Paeonia mascula
Thu, 07 Apr 2011 10:44:45 PDT
On 7 Apr 2011, at 8:51, Jane McGary wrote:

> It's puzzling that Mary Sue Ittner, on the northern California coast, 
> would lost Mediterranean Paeonia species in the garden. As far as I 
> know, nothing eats the roots. They are subject to Botrytis and 
> perhaps other diseases.

In 1989 I visited Western Hills Nursery, west of Occidental, California, a 
nursery famous in its day for holding a treasue trove of unusual plants.

I asked Marshall Olbrich, who was still alive then, how his specimen of 
Chaenomeles 'Rinho' (aka 'Contorta') was doing. He replied, not well, as the 
winters were too wet for it. This surprised me. Driving to the nursery. I'd 
noted a distinct change in the ecology, from the sun drenched, dry, grassy 
hills to dry forest vegetation like that native to southern Vancouver Island. 
Quite a remarkably sharp change, as though someone had drawn a line on a map 
and said "on this side, dry sunny grassy hills, on that side dry forest".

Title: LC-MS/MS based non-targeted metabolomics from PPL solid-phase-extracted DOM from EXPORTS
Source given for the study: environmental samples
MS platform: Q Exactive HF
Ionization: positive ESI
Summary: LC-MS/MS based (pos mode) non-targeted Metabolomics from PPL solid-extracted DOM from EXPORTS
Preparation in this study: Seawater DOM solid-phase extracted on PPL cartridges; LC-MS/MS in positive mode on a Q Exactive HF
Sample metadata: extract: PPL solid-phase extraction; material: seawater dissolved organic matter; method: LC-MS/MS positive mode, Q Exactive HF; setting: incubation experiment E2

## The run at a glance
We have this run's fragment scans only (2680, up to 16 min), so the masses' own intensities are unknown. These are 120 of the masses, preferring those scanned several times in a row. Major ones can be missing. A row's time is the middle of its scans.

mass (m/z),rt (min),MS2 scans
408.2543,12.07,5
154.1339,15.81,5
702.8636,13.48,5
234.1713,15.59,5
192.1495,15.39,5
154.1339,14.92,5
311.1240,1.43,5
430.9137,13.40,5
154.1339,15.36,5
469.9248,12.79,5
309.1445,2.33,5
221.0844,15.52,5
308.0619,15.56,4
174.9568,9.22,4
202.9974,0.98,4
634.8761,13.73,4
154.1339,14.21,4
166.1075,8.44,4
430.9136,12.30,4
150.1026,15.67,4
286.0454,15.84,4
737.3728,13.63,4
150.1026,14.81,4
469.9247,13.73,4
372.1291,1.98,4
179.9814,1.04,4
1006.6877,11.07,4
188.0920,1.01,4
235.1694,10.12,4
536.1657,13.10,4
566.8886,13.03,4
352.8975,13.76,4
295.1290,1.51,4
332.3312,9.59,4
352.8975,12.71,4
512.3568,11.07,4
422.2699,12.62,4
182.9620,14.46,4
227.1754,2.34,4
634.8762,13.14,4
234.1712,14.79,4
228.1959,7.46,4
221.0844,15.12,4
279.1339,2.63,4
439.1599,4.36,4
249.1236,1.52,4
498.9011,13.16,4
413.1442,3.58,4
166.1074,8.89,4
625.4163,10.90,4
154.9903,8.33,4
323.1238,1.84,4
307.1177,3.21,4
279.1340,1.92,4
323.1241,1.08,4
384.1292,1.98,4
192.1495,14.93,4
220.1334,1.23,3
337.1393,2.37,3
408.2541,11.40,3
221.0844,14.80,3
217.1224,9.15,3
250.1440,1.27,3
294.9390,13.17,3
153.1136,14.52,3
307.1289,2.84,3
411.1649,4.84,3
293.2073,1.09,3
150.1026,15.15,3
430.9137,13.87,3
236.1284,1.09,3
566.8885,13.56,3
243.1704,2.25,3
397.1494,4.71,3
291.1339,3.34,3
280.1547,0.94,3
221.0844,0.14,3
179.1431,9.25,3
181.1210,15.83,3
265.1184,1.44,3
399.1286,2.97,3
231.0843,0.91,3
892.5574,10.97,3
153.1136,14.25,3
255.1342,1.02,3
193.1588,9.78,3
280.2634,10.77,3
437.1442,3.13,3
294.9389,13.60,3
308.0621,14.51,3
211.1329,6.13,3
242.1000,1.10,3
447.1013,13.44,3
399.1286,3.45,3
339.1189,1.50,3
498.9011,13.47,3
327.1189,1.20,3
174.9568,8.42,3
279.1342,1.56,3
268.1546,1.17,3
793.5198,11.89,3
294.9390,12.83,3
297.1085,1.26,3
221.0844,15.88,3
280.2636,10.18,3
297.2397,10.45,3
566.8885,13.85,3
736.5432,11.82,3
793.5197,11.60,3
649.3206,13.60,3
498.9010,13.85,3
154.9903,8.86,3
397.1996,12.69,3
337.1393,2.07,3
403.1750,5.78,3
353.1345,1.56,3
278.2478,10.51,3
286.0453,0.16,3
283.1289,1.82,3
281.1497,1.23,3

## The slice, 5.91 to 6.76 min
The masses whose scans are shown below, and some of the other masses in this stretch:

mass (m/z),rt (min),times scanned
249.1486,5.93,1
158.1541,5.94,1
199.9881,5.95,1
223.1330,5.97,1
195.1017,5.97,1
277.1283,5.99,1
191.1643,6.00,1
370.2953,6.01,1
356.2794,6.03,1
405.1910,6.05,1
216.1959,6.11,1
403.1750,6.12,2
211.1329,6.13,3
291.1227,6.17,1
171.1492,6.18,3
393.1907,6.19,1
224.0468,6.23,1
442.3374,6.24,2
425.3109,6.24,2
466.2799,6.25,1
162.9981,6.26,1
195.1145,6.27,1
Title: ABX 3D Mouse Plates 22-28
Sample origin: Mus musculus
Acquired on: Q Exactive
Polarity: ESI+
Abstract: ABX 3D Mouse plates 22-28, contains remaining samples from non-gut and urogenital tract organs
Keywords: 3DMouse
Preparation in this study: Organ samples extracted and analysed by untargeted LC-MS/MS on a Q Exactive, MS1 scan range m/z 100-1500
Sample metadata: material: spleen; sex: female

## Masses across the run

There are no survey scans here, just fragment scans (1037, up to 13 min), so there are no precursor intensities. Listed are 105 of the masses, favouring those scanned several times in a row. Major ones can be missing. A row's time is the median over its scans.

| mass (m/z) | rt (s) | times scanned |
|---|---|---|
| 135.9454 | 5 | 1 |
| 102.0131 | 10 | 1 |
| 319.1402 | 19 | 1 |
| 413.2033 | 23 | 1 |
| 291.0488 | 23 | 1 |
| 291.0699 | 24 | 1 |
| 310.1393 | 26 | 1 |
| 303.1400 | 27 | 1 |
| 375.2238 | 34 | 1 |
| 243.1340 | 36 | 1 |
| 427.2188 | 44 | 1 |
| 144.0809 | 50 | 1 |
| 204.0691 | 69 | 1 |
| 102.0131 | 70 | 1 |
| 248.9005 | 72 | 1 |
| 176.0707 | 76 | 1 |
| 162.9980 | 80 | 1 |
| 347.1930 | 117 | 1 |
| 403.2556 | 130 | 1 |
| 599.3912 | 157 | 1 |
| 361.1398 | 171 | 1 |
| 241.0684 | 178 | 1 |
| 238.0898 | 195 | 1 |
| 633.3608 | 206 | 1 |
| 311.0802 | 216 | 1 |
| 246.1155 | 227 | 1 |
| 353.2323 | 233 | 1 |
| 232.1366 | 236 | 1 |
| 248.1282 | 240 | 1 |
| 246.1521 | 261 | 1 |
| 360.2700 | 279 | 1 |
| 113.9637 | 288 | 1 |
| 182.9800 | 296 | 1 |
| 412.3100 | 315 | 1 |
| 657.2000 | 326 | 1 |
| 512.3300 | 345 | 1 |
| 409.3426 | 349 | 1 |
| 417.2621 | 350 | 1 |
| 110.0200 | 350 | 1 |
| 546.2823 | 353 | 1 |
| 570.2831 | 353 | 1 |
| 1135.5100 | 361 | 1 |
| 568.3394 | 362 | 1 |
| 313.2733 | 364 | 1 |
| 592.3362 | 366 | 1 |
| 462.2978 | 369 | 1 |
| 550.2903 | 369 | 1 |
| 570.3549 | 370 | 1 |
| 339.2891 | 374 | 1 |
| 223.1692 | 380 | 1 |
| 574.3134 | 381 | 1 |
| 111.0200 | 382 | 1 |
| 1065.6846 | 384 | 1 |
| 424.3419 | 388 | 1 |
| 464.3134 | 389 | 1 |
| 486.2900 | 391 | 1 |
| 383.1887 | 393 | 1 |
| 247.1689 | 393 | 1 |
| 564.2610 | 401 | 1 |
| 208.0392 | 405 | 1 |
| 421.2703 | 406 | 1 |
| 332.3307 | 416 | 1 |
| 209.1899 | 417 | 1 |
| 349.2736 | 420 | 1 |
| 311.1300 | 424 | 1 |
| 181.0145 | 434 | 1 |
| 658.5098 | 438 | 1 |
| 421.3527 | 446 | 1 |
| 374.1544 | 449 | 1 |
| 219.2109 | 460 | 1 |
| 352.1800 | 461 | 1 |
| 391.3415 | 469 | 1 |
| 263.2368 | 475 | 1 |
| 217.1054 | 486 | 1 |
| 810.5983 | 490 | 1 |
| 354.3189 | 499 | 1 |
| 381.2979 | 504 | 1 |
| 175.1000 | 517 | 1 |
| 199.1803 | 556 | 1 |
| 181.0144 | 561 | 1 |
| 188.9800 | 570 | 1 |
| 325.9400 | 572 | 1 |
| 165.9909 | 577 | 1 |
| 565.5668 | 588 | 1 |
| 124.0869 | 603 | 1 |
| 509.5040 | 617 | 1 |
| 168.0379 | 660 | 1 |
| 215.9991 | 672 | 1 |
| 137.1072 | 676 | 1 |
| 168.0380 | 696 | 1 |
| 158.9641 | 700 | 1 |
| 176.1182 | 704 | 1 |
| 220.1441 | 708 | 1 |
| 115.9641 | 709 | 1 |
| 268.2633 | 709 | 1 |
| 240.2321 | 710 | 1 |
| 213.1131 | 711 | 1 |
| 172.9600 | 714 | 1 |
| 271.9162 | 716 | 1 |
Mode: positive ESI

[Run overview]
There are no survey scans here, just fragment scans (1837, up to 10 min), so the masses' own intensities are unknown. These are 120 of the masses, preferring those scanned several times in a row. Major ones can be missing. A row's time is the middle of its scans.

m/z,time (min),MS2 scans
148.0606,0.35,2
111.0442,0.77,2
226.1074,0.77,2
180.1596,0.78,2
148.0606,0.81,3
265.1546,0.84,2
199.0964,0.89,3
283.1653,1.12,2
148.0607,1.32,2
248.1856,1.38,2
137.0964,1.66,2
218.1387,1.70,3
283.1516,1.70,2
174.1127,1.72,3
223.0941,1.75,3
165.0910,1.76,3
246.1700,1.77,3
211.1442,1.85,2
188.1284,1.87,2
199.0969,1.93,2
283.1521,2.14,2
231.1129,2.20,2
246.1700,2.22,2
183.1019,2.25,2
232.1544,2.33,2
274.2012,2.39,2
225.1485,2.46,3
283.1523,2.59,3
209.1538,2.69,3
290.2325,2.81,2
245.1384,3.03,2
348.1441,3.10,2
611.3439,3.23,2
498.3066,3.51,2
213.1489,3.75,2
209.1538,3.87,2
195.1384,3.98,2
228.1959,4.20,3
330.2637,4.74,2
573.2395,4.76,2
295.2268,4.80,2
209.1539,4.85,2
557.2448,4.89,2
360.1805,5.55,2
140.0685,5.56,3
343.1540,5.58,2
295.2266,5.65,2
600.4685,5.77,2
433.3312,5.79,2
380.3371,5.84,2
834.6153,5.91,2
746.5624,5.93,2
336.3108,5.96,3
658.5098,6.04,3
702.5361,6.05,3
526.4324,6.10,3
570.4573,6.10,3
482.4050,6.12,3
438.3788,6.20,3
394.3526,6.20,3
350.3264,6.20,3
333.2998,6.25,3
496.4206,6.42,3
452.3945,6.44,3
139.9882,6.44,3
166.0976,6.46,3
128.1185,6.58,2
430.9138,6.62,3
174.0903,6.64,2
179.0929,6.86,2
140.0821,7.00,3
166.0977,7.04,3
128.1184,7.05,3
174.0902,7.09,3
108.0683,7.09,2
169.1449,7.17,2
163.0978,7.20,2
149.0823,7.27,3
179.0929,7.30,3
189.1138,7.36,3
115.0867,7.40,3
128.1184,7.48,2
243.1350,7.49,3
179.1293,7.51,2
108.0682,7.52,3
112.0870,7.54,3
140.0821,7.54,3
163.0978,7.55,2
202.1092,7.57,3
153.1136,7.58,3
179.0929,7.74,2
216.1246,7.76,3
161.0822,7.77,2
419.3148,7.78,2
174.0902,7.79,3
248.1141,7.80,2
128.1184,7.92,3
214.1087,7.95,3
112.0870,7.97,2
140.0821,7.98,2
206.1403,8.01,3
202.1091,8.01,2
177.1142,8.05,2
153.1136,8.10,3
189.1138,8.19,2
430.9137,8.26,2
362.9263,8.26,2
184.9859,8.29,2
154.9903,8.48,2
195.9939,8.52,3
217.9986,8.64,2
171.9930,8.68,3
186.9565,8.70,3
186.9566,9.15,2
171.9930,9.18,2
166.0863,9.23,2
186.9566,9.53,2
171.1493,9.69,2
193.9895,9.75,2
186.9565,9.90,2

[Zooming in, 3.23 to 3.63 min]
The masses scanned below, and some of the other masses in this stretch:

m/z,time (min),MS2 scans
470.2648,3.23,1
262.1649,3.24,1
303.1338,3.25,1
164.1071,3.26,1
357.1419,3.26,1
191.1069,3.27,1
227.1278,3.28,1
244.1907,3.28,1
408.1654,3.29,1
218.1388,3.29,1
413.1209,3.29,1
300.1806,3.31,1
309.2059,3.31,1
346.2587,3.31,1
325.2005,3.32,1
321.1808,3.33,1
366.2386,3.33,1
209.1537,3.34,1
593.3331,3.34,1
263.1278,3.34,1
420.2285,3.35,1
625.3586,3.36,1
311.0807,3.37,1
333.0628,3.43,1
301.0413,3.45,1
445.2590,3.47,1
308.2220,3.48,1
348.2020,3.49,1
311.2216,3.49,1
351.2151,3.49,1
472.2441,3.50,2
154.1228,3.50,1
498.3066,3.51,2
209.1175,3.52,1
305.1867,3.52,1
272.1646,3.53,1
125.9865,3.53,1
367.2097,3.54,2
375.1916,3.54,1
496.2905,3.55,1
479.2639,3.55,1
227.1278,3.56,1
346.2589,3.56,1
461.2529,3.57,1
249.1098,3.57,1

I have a mature specimen of 'Rinho' in my present garden, and it doesn't seem 
to turn a hair at our winter wet, not even in my ex-swamp patch of squelch and 
ooze. Species peonies have always done well for me, too, including P. 
cambessedessii which came up in situ from a stray seed and has survived 
everything Mother Nature has thrown at it over the years.

I conclude that at Western Hills the winter rainfall is significantly greater 
than here in Victoria. Or perhaps that the climate is more humid, though I am 
much closer to the sea where I live (three quarters of a mile, maybe) than 
Western Hills' site is (was).

Mary Sue, iirc, lives even further north up the coast, and I speculate that her 
winter rainfall is even worse than Western Hills'. The web indicates that 
Eureka has about twice the rainfall of Victoria, ~38 vs. ~18 inches per year. 
Temperature graphs indicate at Victoria's climate is slightly warmer in summer 
and colder in winter than Eureka.

Maybe this isn't right, but whatever the explanation, clearly there's an 
ecological surprise here.

The problem is compounded because the west coast has widely (and wildly) 
varying microclimates, depending on proximity to the sea, elevation, and the 
local terrain in general. (The Pacific coast of northern California, Oregon, 
Washington, and BC is hilly, even mountainous, almost everywhere.)

Google StreetView URL for Western Hills Nursery:,-

Rodger Whitlock
Victoria, British Columbia, Canada

More information about the pbs mailing list